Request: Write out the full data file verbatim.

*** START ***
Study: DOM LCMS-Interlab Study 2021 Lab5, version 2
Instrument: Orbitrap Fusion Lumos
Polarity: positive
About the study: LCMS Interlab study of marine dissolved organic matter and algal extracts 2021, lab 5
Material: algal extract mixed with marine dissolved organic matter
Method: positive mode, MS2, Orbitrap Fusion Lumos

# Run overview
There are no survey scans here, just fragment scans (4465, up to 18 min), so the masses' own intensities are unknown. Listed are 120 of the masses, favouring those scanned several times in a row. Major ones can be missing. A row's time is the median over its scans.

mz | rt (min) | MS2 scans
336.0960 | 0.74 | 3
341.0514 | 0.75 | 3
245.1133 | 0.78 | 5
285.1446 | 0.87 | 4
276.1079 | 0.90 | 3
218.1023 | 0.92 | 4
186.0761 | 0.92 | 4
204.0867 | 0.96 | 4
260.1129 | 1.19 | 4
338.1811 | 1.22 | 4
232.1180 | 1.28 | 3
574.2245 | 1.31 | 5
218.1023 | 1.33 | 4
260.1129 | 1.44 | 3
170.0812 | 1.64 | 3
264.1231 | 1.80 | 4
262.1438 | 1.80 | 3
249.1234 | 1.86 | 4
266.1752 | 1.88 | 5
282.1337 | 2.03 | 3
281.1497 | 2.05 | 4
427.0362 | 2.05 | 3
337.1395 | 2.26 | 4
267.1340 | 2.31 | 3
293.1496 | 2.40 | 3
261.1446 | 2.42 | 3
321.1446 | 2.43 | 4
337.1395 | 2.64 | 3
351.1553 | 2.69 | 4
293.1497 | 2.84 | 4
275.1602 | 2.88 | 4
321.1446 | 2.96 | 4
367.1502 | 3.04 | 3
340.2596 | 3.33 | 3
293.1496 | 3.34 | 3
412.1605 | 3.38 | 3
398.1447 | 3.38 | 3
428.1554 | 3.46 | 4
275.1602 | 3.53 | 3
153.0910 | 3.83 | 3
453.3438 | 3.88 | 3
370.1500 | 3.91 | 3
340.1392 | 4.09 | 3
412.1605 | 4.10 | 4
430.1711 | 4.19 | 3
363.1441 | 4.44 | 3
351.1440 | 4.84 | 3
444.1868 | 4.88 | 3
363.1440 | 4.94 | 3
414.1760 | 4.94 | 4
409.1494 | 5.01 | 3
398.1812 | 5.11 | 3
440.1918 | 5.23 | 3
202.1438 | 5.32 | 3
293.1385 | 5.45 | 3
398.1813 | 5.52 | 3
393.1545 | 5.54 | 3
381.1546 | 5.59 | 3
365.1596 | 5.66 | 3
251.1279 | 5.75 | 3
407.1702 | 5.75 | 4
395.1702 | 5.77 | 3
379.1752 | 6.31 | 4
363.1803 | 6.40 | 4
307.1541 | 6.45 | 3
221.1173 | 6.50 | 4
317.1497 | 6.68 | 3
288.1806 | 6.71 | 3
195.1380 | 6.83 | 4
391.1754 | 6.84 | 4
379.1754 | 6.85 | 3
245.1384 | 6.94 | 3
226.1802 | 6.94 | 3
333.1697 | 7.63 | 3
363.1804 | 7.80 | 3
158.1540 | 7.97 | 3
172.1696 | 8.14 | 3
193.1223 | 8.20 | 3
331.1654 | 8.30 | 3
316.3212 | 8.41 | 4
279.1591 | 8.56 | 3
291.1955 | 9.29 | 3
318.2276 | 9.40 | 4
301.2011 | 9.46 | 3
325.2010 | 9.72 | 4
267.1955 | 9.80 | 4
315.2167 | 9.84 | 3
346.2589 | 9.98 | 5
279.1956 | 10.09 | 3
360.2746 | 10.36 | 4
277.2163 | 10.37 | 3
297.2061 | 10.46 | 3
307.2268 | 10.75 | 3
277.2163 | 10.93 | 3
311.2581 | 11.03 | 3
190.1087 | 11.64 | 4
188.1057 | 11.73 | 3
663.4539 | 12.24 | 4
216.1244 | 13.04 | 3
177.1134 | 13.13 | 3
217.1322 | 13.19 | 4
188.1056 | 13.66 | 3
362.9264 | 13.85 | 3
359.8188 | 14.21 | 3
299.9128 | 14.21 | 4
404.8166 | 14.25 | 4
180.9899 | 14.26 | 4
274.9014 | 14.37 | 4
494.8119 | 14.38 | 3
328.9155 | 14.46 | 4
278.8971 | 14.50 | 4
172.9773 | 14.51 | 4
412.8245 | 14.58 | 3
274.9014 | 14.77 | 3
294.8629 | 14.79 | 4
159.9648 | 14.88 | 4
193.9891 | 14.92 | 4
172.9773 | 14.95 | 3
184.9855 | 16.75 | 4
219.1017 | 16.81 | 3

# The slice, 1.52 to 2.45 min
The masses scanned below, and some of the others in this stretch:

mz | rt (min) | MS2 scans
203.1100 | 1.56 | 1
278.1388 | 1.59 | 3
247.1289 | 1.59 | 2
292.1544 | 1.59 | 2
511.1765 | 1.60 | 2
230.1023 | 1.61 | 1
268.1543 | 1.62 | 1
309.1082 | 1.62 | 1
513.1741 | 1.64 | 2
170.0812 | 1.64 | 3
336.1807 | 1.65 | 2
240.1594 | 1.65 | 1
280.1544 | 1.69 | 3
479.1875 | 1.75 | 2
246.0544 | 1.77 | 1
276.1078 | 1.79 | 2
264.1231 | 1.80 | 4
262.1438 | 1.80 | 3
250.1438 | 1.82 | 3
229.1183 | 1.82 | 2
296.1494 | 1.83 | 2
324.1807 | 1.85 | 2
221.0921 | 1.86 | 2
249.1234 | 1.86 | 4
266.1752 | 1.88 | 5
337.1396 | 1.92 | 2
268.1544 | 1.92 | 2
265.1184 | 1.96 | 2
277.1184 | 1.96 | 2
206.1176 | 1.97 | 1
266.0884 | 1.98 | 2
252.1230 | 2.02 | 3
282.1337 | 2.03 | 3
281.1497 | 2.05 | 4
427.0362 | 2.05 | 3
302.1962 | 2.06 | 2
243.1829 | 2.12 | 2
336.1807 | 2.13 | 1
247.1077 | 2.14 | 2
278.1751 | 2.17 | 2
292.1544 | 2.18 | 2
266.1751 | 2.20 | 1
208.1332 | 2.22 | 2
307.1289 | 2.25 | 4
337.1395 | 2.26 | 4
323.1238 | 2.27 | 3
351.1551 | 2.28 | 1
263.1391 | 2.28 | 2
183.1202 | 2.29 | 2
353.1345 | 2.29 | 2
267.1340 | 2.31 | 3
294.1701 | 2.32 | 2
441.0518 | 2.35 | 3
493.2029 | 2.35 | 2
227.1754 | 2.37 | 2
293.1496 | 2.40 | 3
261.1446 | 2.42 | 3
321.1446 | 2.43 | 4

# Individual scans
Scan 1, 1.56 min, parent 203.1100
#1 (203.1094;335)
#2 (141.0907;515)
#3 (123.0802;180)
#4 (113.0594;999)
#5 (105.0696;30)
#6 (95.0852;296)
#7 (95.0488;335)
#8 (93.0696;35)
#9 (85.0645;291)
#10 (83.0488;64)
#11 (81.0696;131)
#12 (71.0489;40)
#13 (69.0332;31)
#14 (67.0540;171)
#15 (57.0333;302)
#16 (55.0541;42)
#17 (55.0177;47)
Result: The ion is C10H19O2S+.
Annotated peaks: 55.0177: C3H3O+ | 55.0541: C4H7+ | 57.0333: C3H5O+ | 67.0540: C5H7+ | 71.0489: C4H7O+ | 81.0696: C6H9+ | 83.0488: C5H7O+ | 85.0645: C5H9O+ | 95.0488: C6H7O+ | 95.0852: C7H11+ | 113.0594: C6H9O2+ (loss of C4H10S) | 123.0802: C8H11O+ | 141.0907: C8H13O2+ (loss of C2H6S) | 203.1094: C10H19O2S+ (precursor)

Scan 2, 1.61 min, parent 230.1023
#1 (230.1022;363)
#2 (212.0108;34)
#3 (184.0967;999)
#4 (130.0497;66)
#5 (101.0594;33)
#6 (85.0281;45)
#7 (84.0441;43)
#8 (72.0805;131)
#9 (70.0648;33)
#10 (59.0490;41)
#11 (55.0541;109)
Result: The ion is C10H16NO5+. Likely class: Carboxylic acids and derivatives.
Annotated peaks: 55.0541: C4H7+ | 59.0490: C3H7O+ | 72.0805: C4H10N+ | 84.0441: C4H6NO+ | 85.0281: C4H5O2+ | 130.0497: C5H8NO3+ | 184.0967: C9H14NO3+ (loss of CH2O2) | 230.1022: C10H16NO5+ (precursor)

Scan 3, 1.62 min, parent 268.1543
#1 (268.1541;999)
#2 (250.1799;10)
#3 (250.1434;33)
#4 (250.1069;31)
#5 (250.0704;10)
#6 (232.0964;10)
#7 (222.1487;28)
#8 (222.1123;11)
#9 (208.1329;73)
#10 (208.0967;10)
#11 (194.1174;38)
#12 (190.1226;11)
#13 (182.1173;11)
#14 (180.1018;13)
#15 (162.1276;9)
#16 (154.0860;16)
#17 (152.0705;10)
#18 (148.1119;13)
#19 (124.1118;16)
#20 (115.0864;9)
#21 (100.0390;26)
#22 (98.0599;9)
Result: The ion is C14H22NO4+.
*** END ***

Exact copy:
Study: DOM LCMS-Interlab Study 2021 Lab5, version 2
Instrument: Orbitrap Fusion Lumos
Polarity: positive
About the study: LCMS Interlab study of marine dissolved organic matter and algal extracts 2021, lab 5
Material: algal extract mixed with marine dissolved organic matter
Method: positive mode, MS2, Orbitrap Fusion Lumos

# Run overview
There are no survey scans here, just fragment scans (4465, up to 18 min), so the masses' own intensities are unknown. Listed are 120 of the masses, favouring those scanned several times in a row. Major ones can be missing. A row's time is the median over its scans.

mz | rt (min) | MS2 scans
336.0960 | 0.74 | 3
341.0514 | 0.75 | 3
245.1133 | 0.78 | 5
285.1446 | 0.87 | 4
276.1079 | 0.90 | 3
218.1023 | 0.92 | 4
186.0761 | 0.92 | 4
204.0867 | 0.96 | 4
260.1129 | 1.19 | 4
338.1811 | 1.22 | 4
232.1180 | 1.28 | 3
574.2245 | 1.31 | 5
218.1023 | 1.33 | 4
260.1129 | 1.44 | 3
170.0812 | 1.64 | 3
264.1231 | 1.80 | 4
262.1438 | 1.80 | 3
249.1234 | 1.86 | 4
266.1752 | 1.88 | 5
282.1337 | 2.03 | 3
281.1497 | 2.05 | 4
427.0362 | 2.05 | 3
337.1395 | 2.26 | 4
267.1340 | 2.31 | 3
293.1496 | 2.40 | 3
261.1446 | 2.42 | 3
321.1446 | 2.43 | 4
337.1395 | 2.64 | 3
351.1553 | 2.69 | 4
293.1497 | 2.84 | 4
275.1602 | 2.88 | 4
321.1446 | 2.96 | 4
367.1502 | 3.04 | 3
340.2596 | 3.33 | 3
293.1496 | 3.34 | 3
412.1605 | 3.38 | 3
398.1447 | 3.38 | 3
428.1554 | 3.46 | 4
275.1602 | 3.53 | 3
153.0910 | 3.83 | 3
453.3438 | 3.88 | 3
370.1500 | 3.91 | 3
340.1392 | 4.09 | 3
412.1605 | 4.10 | 4
430.1711 | 4.19 | 3
363.1441 | 4.44 | 3
351.1440 | 4.84 | 3
444.1868 | 4.88 | 3
363.1440 | 4.94 | 3
414.1760 | 4.94 | 4
409.1494 | 5.01 | 3
398.1812 | 5.11 | 3
440.1918 | 5.23 | 3
202.1438 | 5.32 | 3
293.1385 | 5.45 | 3
398.1813 | 5.52 | 3
393.1545 | 5.54 | 3
381.1546 | 5.59 | 3
365.1596 | 5.66 | 3
251.1279 | 5.75 | 3
407.1702 | 5.75 | 4
395.1702 | 5.77 | 3
379.1752 | 6.31 | 4
363.1803 | 6.40 | 4
307.1541 | 6.45 | 3
221.1173 | 6.50 | 4
317.1497 | 6.68 | 3
288.1806 | 6.71 | 3
195.1380 | 6.83 | 4
391.1754 | 6.84 | 4
379.1754 | 6.85 | 3
245.1384 | 6.94 | 3
226.1802 | 6.94 | 3
333.1697 | 7.63 | 3
363.1804 | 7.80 | 3
158.1540 | 7.97 | 3
172.1696 | 8.14 | 3
193.1223 | 8.20 | 3
331.1654 | 8.30 | 3
316.3212 | 8.41 | 4
279.1591 | 8.56 | 3
291.1955 | 9.29 | 3
318.2276 | 9.40 | 4
301.2011 | 9.46 | 3
325.2010 | 9.72 | 4
267.1955 | 9.80 | 4
315.2167 | 9.84 | 3
346.2589 | 9.98 | 5
279.1956 | 10.09 | 3
360.2746 | 10.36 | 4
277.2163 | 10.37 | 3
297.2061 | 10.46 | 3
307.2268 | 10.75 | 3
277.2163 | 10.93 | 3
311.2581 | 11.03 | 3
190.1087 | 11.64 | 4
188.1057 | 11.73 | 3
663.4539 | 12.24 | 4
216.1244 | 13.04 | 3
177.1134 | 13.13 | 3
217.1322 | 13.19 | 4
188.1056 | 13.66 | 3
362.9264 | 13.85 | 3
359.8188 | 14.21 | 3
299.9128 | 14.21 | 4
404.8166 | 14.25 | 4
180.9899 | 14.26 | 4
274.9014 | 14.37 | 4
494.8119 | 14.38 | 3
328.9155 | 14.46 | 4
278.8971 | 14.50 | 4
172.9773 | 14.51 | 4
412.8245 | 14.58 | 3
274.9014 | 14.77 | 3
294.8629 | 14.79 | 4
159.9648 | 14.88 | 4
193.9891 | 14.92 | 4
172.9773 | 14.95 | 3
184.9855 | 16.75 | 4
219.1017 | 16.81 | 3

# The slice, 1.52 to 2.45 min
The masses scanned below, and some of the others in this stretch:

mz | rt (min) | MS2 scans
203.1100 | 1.56 | 1
278.1388 | 1.59 | 3
247.1289 | 1.59 | 2
292.1544 | 1.59 | 2
511.1765 | 1.60 | 2
230.1023 | 1.61 | 1
268.1543 | 1.62 | 1
309.1082 | 1.62 | 1
513.1741 | 1.64 | 2
170.0812 | 1.64 | 3
336.1807 | 1.65 | 2
240.1594 | 1.65 | 1
280.1544 | 1.69 | 3
479.1875 | 1.75 | 2
246.0544 | 1.77 | 1
276.1078 | 1.79 | 2
264.1231 | 1.80 | 4
262.1438 | 1.80 | 3
250.1438 | 1.82 | 3
229.1183 | 1.82 | 2
296.1494 | 1.83 | 2
324.1807 | 1.85 | 2
221.0921 | 1.86 | 2
249.1234 | 1.86 | 4
266.1752 | 1.88 | 5
337.1396 | 1.92 | 2
268.1544 | 1.92 | 2
265.1184 | 1.96 | 2
277.1184 | 1.96 | 2
206.1176 | 1.97 | 1
266.0884 | 1.98 | 2
252.1230 | 2.02 | 3
282.1337 | 2.03 | 3
281.1497 | 2.05 | 4
427.0362 | 2.05 | 3
302.1962 | 2.06 | 2
243.1829 | 2.12 | 2
336.1807 | 2.13 | 1
247.1077 | 2.14 | 2
278.1751 | 2.17 | 2
292.1544 | 2.18 | 2
266.1751 | 2.20 | 1
208.1332 | 2.22 | 2
307.1289 | 2.25 | 4
337.1395 | 2.26 | 4
323.1238 | 2.27 | 3
351.1551 | 2.28 | 1
263.1391 | 2.28 | 2
183.1202 | 2.29 | 2
353.1345 | 2.29 | 2
267.1340 | 2.31 | 3
294.1701 | 2.32 | 2
441.0518 | 2.35 | 3
493.2029 | 2.35 | 2
227.1754 | 2.37 | 2
293.1496 | 2.40 | 3
261.1446 | 2.42 | 3
321.1446 | 2.43 | 4

# Individual scans
Scan 1, 1.56 min, parent 203.1100
#1 (203.1094;335)
#2 (141.0907;515)
#3 (123.0802;180)
#4 (113.0594;999)
#5 (105.0696;30)
#6 (95.0852;296)
#7 (95.0488;335)
#8 (93.0696;35)
#9 (85.0645;291)
#10 (83.0488;64)
#11 (81.0696;131)
#12 (71.0489;40)
#13 (69.0332;31)
#14 (67.0540;171)
#15 (57.0333;302)
#16 (55.0541;42)
#17 (55.0177;47)
Result: The ion is C10H19O2S+.
Annotated peaks: 55.0177: C3H3O+ | 55.0541: C4H7+ | 57.0333: C3H5O+ | 67.0540: C5H7+ | 71.0489: C4H7O+ | 81.0696: C6H9+ | 83.0488: C5H7O+ | 85.0645: C5H9O+ | 95.0488: C6H7O+ | 95.0852: C7H11+ | 113.0594: C6H9O2+ (loss of C4H10S) | 123.0802: C8H11O+ | 141.0907: C8H13O2+ (loss of C2H6S) | 203.1094: C10H19O2S+ (precursor)

Scan 2, 1.61 min, parent 230.1023
#1 (230.1022;363)
#2 (212.0108;34)
#3 (184.0967;999)
#4 (130.0497;66)
#5 (101.0594;33)
#6 (85.0281;45)
#7 (84.0441;43)
#8 (72.0805;131)
#9 (70.0648;33)
#10 (59.0490;41)
#11 (55.0541;109)
Result: The ion is C10H16NO5+. Likely class: Carboxylic acids and derivatives.
Annotated peaks: 55.0541: C4H7+ | 59.0490: C3H7O+ | 72.0805: C4H10N+ | 84.0441: C4H6NO+ | 85.0281: C4H5O2+ | 130.0497: C5H8NO3+ | 184.0967: C9H14NO3+ (loss of CH2O2) | 230.1022: C10H16NO5+ (precursor)

Scan 3, 1.62 min, parent 268.1543
#1 (268.1541;999)
#2 (250.1799;10)
#3 (250.1434;33)
#4 (250.1069;31)
#5 (250.0704;10)
#6 (232.0964;10)
#7 (222.1487;28)
#8 (222.1123;11)
#9 (208.1329;73)
#10 (208.0967;10)
#11 (194.1174;38)
#12 (190.1226;11)
#13 (182.1173;11)
#14 (180.1018;13)
#15 (162.1276;9)
#16 (154.0860;16)
#17 (152.0705;10)
#18 (148.1119;13)
#19 (124.1118;16)
#20 (115.0864;9)
#21 (100.0390;26)
#22 (98.0599;9)
Result: The ion is C14H22NO4+.